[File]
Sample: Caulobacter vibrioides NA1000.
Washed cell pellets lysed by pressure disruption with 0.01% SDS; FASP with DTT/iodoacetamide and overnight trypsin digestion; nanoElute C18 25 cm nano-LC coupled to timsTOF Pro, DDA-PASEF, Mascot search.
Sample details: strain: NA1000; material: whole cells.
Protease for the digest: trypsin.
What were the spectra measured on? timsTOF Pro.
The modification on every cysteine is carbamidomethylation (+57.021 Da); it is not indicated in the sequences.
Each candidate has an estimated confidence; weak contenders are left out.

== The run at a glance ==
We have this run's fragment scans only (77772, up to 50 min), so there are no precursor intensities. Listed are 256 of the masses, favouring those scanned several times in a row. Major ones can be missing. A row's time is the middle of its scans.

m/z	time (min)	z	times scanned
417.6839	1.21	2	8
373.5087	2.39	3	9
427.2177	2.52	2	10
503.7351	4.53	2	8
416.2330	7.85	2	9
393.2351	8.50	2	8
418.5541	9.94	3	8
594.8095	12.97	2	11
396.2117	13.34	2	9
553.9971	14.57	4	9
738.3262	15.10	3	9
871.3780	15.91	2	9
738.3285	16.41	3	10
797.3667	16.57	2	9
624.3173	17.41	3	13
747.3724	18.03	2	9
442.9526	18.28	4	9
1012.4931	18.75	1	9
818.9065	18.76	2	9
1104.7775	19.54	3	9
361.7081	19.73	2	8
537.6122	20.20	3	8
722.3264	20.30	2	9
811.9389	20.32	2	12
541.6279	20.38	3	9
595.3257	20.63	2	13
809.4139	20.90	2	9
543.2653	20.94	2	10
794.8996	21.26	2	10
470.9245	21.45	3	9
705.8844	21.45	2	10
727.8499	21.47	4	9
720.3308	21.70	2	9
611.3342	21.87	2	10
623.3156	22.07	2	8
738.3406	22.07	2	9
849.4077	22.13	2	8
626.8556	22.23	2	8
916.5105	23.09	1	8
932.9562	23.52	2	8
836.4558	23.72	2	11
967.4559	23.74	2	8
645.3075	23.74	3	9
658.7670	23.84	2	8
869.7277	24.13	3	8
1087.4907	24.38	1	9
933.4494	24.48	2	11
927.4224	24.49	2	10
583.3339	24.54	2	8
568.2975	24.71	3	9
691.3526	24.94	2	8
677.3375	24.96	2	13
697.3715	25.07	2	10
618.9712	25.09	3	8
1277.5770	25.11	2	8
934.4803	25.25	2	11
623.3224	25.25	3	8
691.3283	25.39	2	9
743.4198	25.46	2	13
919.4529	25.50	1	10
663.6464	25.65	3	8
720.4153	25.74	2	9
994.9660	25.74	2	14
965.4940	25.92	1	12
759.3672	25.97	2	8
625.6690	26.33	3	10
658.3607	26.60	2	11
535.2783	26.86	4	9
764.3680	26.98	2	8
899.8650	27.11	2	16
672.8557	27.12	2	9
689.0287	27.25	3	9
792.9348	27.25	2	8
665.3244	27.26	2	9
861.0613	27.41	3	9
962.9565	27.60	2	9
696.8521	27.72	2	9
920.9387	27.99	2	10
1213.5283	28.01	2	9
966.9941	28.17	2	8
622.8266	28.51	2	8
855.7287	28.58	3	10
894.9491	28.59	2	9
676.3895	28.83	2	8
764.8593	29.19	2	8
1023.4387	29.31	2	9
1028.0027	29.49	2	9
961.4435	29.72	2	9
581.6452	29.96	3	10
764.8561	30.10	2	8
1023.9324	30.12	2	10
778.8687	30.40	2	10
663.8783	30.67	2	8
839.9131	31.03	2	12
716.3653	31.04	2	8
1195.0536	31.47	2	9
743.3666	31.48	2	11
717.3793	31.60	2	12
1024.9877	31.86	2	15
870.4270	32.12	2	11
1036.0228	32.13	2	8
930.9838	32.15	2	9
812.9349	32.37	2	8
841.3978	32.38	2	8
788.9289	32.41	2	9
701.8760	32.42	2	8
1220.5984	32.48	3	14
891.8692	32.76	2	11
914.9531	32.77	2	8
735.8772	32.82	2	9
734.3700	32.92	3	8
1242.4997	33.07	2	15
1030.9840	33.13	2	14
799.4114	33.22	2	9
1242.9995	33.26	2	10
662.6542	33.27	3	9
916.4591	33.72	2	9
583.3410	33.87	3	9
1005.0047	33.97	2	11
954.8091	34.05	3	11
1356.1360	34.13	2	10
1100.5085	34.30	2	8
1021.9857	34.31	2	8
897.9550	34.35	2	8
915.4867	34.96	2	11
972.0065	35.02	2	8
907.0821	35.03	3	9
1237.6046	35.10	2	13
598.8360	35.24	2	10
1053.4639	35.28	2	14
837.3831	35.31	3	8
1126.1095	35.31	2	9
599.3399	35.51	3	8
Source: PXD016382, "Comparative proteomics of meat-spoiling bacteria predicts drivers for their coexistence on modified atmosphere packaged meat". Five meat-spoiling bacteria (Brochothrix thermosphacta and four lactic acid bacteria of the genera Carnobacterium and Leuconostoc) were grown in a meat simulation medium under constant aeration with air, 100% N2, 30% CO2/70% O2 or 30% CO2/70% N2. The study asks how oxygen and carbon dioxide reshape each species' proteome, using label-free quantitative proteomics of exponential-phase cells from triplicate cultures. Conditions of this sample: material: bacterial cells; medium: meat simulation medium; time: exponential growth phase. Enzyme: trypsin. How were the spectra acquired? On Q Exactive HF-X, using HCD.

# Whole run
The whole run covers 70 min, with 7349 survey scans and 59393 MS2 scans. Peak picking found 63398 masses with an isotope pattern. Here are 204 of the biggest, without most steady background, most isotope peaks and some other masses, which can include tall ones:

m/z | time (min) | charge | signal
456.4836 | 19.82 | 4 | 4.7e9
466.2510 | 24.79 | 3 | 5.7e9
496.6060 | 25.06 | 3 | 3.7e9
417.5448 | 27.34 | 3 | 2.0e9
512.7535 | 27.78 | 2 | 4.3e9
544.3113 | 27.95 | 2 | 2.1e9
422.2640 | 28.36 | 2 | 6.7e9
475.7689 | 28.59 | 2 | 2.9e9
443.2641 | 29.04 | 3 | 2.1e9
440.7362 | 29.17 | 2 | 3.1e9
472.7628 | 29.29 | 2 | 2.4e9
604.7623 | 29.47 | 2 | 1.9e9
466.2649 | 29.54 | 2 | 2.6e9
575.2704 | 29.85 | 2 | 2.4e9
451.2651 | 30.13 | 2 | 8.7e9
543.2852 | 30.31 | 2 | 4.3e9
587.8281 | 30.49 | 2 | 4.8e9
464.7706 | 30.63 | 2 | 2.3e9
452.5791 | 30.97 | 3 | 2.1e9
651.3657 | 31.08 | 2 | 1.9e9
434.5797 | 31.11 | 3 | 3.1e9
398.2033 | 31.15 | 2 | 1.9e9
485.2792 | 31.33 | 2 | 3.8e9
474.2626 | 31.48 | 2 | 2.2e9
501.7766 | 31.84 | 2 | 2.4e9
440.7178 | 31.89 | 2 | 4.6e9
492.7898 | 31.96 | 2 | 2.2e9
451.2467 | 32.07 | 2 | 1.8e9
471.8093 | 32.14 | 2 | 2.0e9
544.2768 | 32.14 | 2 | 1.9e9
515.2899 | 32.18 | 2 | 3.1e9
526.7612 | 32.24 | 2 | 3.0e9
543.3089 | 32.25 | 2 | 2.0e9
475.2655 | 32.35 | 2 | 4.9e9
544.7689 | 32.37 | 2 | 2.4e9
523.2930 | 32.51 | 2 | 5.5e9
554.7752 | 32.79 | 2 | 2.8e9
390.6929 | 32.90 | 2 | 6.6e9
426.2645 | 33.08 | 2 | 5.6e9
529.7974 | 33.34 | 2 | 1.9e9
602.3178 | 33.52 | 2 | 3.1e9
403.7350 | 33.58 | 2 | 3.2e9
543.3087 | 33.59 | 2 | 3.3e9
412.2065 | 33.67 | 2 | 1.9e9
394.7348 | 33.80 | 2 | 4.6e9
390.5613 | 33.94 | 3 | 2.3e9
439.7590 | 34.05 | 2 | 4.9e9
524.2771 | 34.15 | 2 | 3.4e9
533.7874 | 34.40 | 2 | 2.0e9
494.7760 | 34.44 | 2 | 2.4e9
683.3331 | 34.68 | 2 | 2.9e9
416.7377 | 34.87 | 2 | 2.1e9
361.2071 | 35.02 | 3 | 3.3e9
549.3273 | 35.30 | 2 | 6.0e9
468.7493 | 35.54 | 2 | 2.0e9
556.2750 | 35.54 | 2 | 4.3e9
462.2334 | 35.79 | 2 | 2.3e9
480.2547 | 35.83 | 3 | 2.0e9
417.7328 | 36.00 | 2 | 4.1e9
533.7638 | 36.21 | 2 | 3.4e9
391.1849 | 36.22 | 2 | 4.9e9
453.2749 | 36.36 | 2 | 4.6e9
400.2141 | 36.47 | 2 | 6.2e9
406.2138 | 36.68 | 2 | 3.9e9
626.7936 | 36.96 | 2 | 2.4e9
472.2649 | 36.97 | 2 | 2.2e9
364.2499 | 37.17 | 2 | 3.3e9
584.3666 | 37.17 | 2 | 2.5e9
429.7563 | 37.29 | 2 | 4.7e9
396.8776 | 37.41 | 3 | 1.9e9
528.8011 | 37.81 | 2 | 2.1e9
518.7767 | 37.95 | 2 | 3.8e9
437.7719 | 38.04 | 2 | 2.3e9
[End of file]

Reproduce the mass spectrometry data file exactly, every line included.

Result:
Sample: Caulobacter vibrioides NA1000.
Washed cell pellets lysed by pressure disruption with 0.01% SDS; FASP with DTT/iodoacetamide and overnight trypsin digestion; nanoElute C18 25 cm nano-LC coupled to timsTOF Pro, DDA-PASEF, Mascot search.
Sample details: strain: NA1000; material: whole cells.
Protease for the digest: trypsin.
What were the spectra measured on? timsTOF Pro.
The modification on every cysteine is carbamidomethylation (+57.021 Da); it is not indicated in the sequences.
Each candidate has an estimated confidence; weak contenders are left out.

== The run at a glance ==
We have this run's fragment scans only (77772, up to 50 min), so there are no precursor intensities. Listed are 256 of the masses, favouring those scanned several times in a row. Major ones can be missing. A row's time is the middle of its scans.

m/z	time (min)	z	times scanned
417.6839	1.21	2	8
373.5087	2.39	3	9
427.2177	2.52	2	10
503.7351	4.53	2	8
416.2330	7.85	2	9
393.2351	8.50	2	8
418.5541	9.94	3	8
594.8095	12.97	2	11
396.2117	13.34	2	9
553.9971	14.57	4	9
738.3262	15.10	3	9
871.3780	15.91	2	9
738.3285	16.41	3	10
797.3667	16.57	2	9
624.3173	17.41	3	13
747.3724	18.03	2	9
442.9526	18.28	4	9
1012.4931	18.75	1	9
818.9065	18.76	2	9
1104.7775	19.54	3	9
361.7081	19.73	2	8
537.6122	20.20	3	8
722.3264	20.30	2	9
811.9389	20.32	2	12
541.6279	20.38	3	9
595.3257	20.63	2	13
809.4139	20.90	2	9
543.2653	20.94	2	10
794.8996	21.26	2	10
470.9245	21.45	3	9
705.8844	21.45	2	10
727.8499	21.47	4	9
720.3308	21.70	2	9
611.3342	21.87	2	10
623.3156	22.07	2	8
738.3406	22.07	2	9
849.4077	22.13	2	8
626.8556	22.23	2	8
916.5105	23.09	1	8
932.9562	23.52	2	8
836.4558	23.72	2	11
967.4559	23.74	2	8
645.3075	23.74	3	9
658.7670	23.84	2	8
869.7277	24.13	3	8
1087.4907	24.38	1	9
933.4494	24.48	2	11
927.4224	24.49	2	10
583.3339	24.54	2	8
568.2975	24.71	3	9
691.3526	24.94	2	8
677.3375	24.96	2	13
697.3715	25.07	2	10
618.9712	25.09	3	8
1277.5770	25.11	2	8
934.4803	25.25	2	11
623.3224	25.25	3	8
691.3283	25.39	2	9
743.4198	25.46	2	13
919.4529	25.50	1	10
663.6464	25.65	3	8
720.4153	25.74	2	9
994.9660	25.74	2	14
965.4940	25.92	1	12
759.3672	25.97	2	8
625.6690	26.33	3	10
658.3607	26.60	2	11
535.2783	26.86	4	9
764.3680	26.98	2	8
899.8650	27.11	2	16
672.8557	27.12	2	9
689.0287	27.25	3	9
792.9348	27.25	2	8
665.3244	27.26	2	9
861.0613	27.41	3	9
962.9565	27.60	2	9
696.8521	27.72	2	9
920.9387	27.99	2	10
1213.5283	28.01	2	9
966.9941	28.17	2	8
622.8266	28.51	2	8
855.7287	28.58	3	10
894.9491	28.59	2	9
676.3895	28.83	2	8
764.8593	29.19	2	8
1023.4387	29.31	2	9
1028.0027	29.49	2	9
961.4435	29.72	2	9
581.6452	29.96	3	10
764.8561	30.10	2	8
1023.9324	30.12	2	10
778.8687	30.40	2	10
663.8783	30.67	2	8
839.9131	31.03	2	12
716.3653	31.04	2	8
1195.0536	31.47	2	9
743.3666	31.48	2	11
717.3793	31.60	2	12
1024.9877	31.86	2	15
870.4270	32.12	2	11
1036.0228	32.13	2	8
930.9838	32.15	2	9
812.9349	32.37	2	8
841.3978	32.38	2	8
788.9289	32.41	2	9
701.8760	32.42	2	8
1220.5984	32.48	3	14
891.8692	32.76	2	11
914.9531	32.77	2	8
735.8772	32.82	2	9
734.3700	32.92	3	8
1242.4997	33.07	2	15
1030.9840	33.13	2	14
799.4114	33.22	2	9
1242.9995	33.26	2	10
662.6542	33.27	3	9
916.4591	33.72	2	9
583.3410	33.87	3	9
1005.0047	33.97	2	11
954.8091	34.05	3	11
1356.1360	34.13	2	10
1100.5085	34.30	2	8
1021.9857	34.31	2	8
897.9550	34.35	2	8
915.4867	34.96	2	11
972.0065	35.02	2	8
907.0821	35.03	3	9
1237.6046	35.10	2	13
598.8360	35.24	2	10
1053.4639	35.28	2	14
837.3831	35.31	3	8
1126.1095	35.31	2	9
599.3399	35.51	3	8
Source: PXD016382, "Comparative proteomics of meat-spoiling bacteria predicts drivers for their coexistence on modified atmosphere packaged meat". Five meat-spoiling bacteria (Brochothrix thermosphacta and four lactic acid bacteria of the genera Carnobacterium and Leuconostoc) were grown in a meat simulation medium under constant aeration with air, 100% N2, 30% CO2/70% O2 or 30% CO2/70% N2. The study asks how oxygen and carbon dioxide reshape each species' proteome, using label-free quantitative proteomics of exponential-phase cells from triplicate cultures. Conditions of this sample: material: bacterial cells; medium: meat simulation medium; time: exponential growth phase. Enzyme: trypsin. How were the spectra acquired? On Q Exactive HF-X, using HCD.

# Whole run
The whole run covers 70 min, with 7349 survey scans and 59393 MS2 scans. Peak picking found 63398 masses with an isotope pattern. Here are 204 of the biggest, without most steady background, most isotope peaks and some other masses, which can include tall ones:

m/z | time (min) | charge | signal
456.4836 | 19.82 | 4 | 4.7e9
466.2510 | 24.79 | 3 | 5.7e9
496.6060 | 25.06 | 3 | 3.7e9
417.5448 | 27.34 | 3 | 2.0e9
512.7535 | 27.78 | 2 | 4.3e9
544.3113 | 27.95 | 2 | 2.1e9
422.2640 | 28.36 | 2 | 6.7e9
475.7689 | 28.59 | 2 | 2.9e9
443.2641 | 29.04 | 3 | 2.1e9
440.7362 | 29.17 | 2 | 3.1e9
472.7628 | 29.29 | 2 | 2.4e9
604.7623 | 29.47 | 2 | 1.9e9
466.2649 | 29.54 | 2 | 2.6e9
575.2704 | 29.85 | 2 | 2.4e9
451.2651 | 30.13 | 2 | 8.7e9
543.2852 | 30.31 | 2 | 4.3e9
587.8281 | 30.49 | 2 | 4.8e9
464.7706 | 30.63 | 2 | 2.3e9
452.5791 | 30.97 | 3 | 2.1e9
651.3657 | 31.08 | 2 | 1.9e9
434.5797 | 31.11 | 3 | 3.1e9
398.2033 | 31.15 | 2 | 1.9e9
485.2792 | 31.33 | 2 | 3.8e9
474.2626 | 31.48 | 2 | 2.2e9
501.7766 | 31.84 | 2 | 2.4e9
440.7178 | 31.89 | 2 | 4.6e9
492.7898 | 31.96 | 2 | 2.2e9
451.2467 | 32.07 | 2 | 1.8e9
471.8093 | 32.14 | 2 | 2.0e9
544.2768 | 32.14 | 2 | 1.9e9
515.2899 | 32.18 | 2 | 3.1e9
526.7612 | 32.24 | 2 | 3.0e9
543.3089 | 32.25 | 2 | 2.0e9
475.2655 | 32.35 | 2 | 4.9e9
544.7689 | 32.37 | 2 | 2.4e9
523.2930 | 32.51 | 2 | 5.5e9
554.7752 | 32.79 | 2 | 2.8e9
390.6929 | 32.90 | 2 | 6.6e9
426.2645 | 33.08 | 2 | 5.6e9
529.7974 | 33.34 | 2 | 1.9e9
602.3178 | 33.52 | 2 | 3.1e9
403.7350 | 33.58 | 2 | 3.2e9
543.3087 | 33.59 | 2 | 3.3e9
412.2065 | 33.67 | 2 | 1.9e9
394.7348 | 33.80 | 2 | 4.6e9
390.5613 | 33.94 | 3 | 2.3e9
439.7590 | 34.05 | 2 | 4.9e9
524.2771 | 34.15 | 2 | 3.4e9
533.7874 | 34.40 | 2 | 2.0e9
494.7760 | 34.44 | 2 | 2.4e9
683.3331 | 34.68 | 2 | 2.9e9
416.7377 | 34.87 | 2 | 2.1e9
361.2071 | 35.02 | 3 | 3.3e9
549.3273 | 35.30 | 2 | 6.0e9
468.7493 | 35.54 | 2 | 2.0e9
556.2750 | 35.54 | 2 | 4.3e9
462.2334 | 35.79 | 2 | 2.3e9
480.2547 | 35.83 | 3 | 2.0e9
417.7328 | 36.00 | 2 | 4.1e9
533.7638 | 36.21 | 2 | 3.4e9
391.1849 | 36.22 | 2 | 4.9e9
453.2749 | 36.36 | 2 | 4.6e9
400.2141 | 36.47 | 2 | 6.2e9
406.2138 | 36.68 | 2 | 3.9e9
626.7936 | 36.96 | 2 | 2.4e9
472.2649 | 36.97 | 2 | 2.2e9
364.2499 | 37.17 | 2 | 3.3e9
584.3666 | 37.17 | 2 | 2.5e9
429.7563 | 37.29 | 2 | 4.7e9
396.8776 | 37.41 | 3 | 1.9e9
528.8011 | 37.81 | 2 | 2.1e9
518.7767 | 37.95 | 2 | 3.8e9
437.7719 | 38.04 | 2 | 2.3e9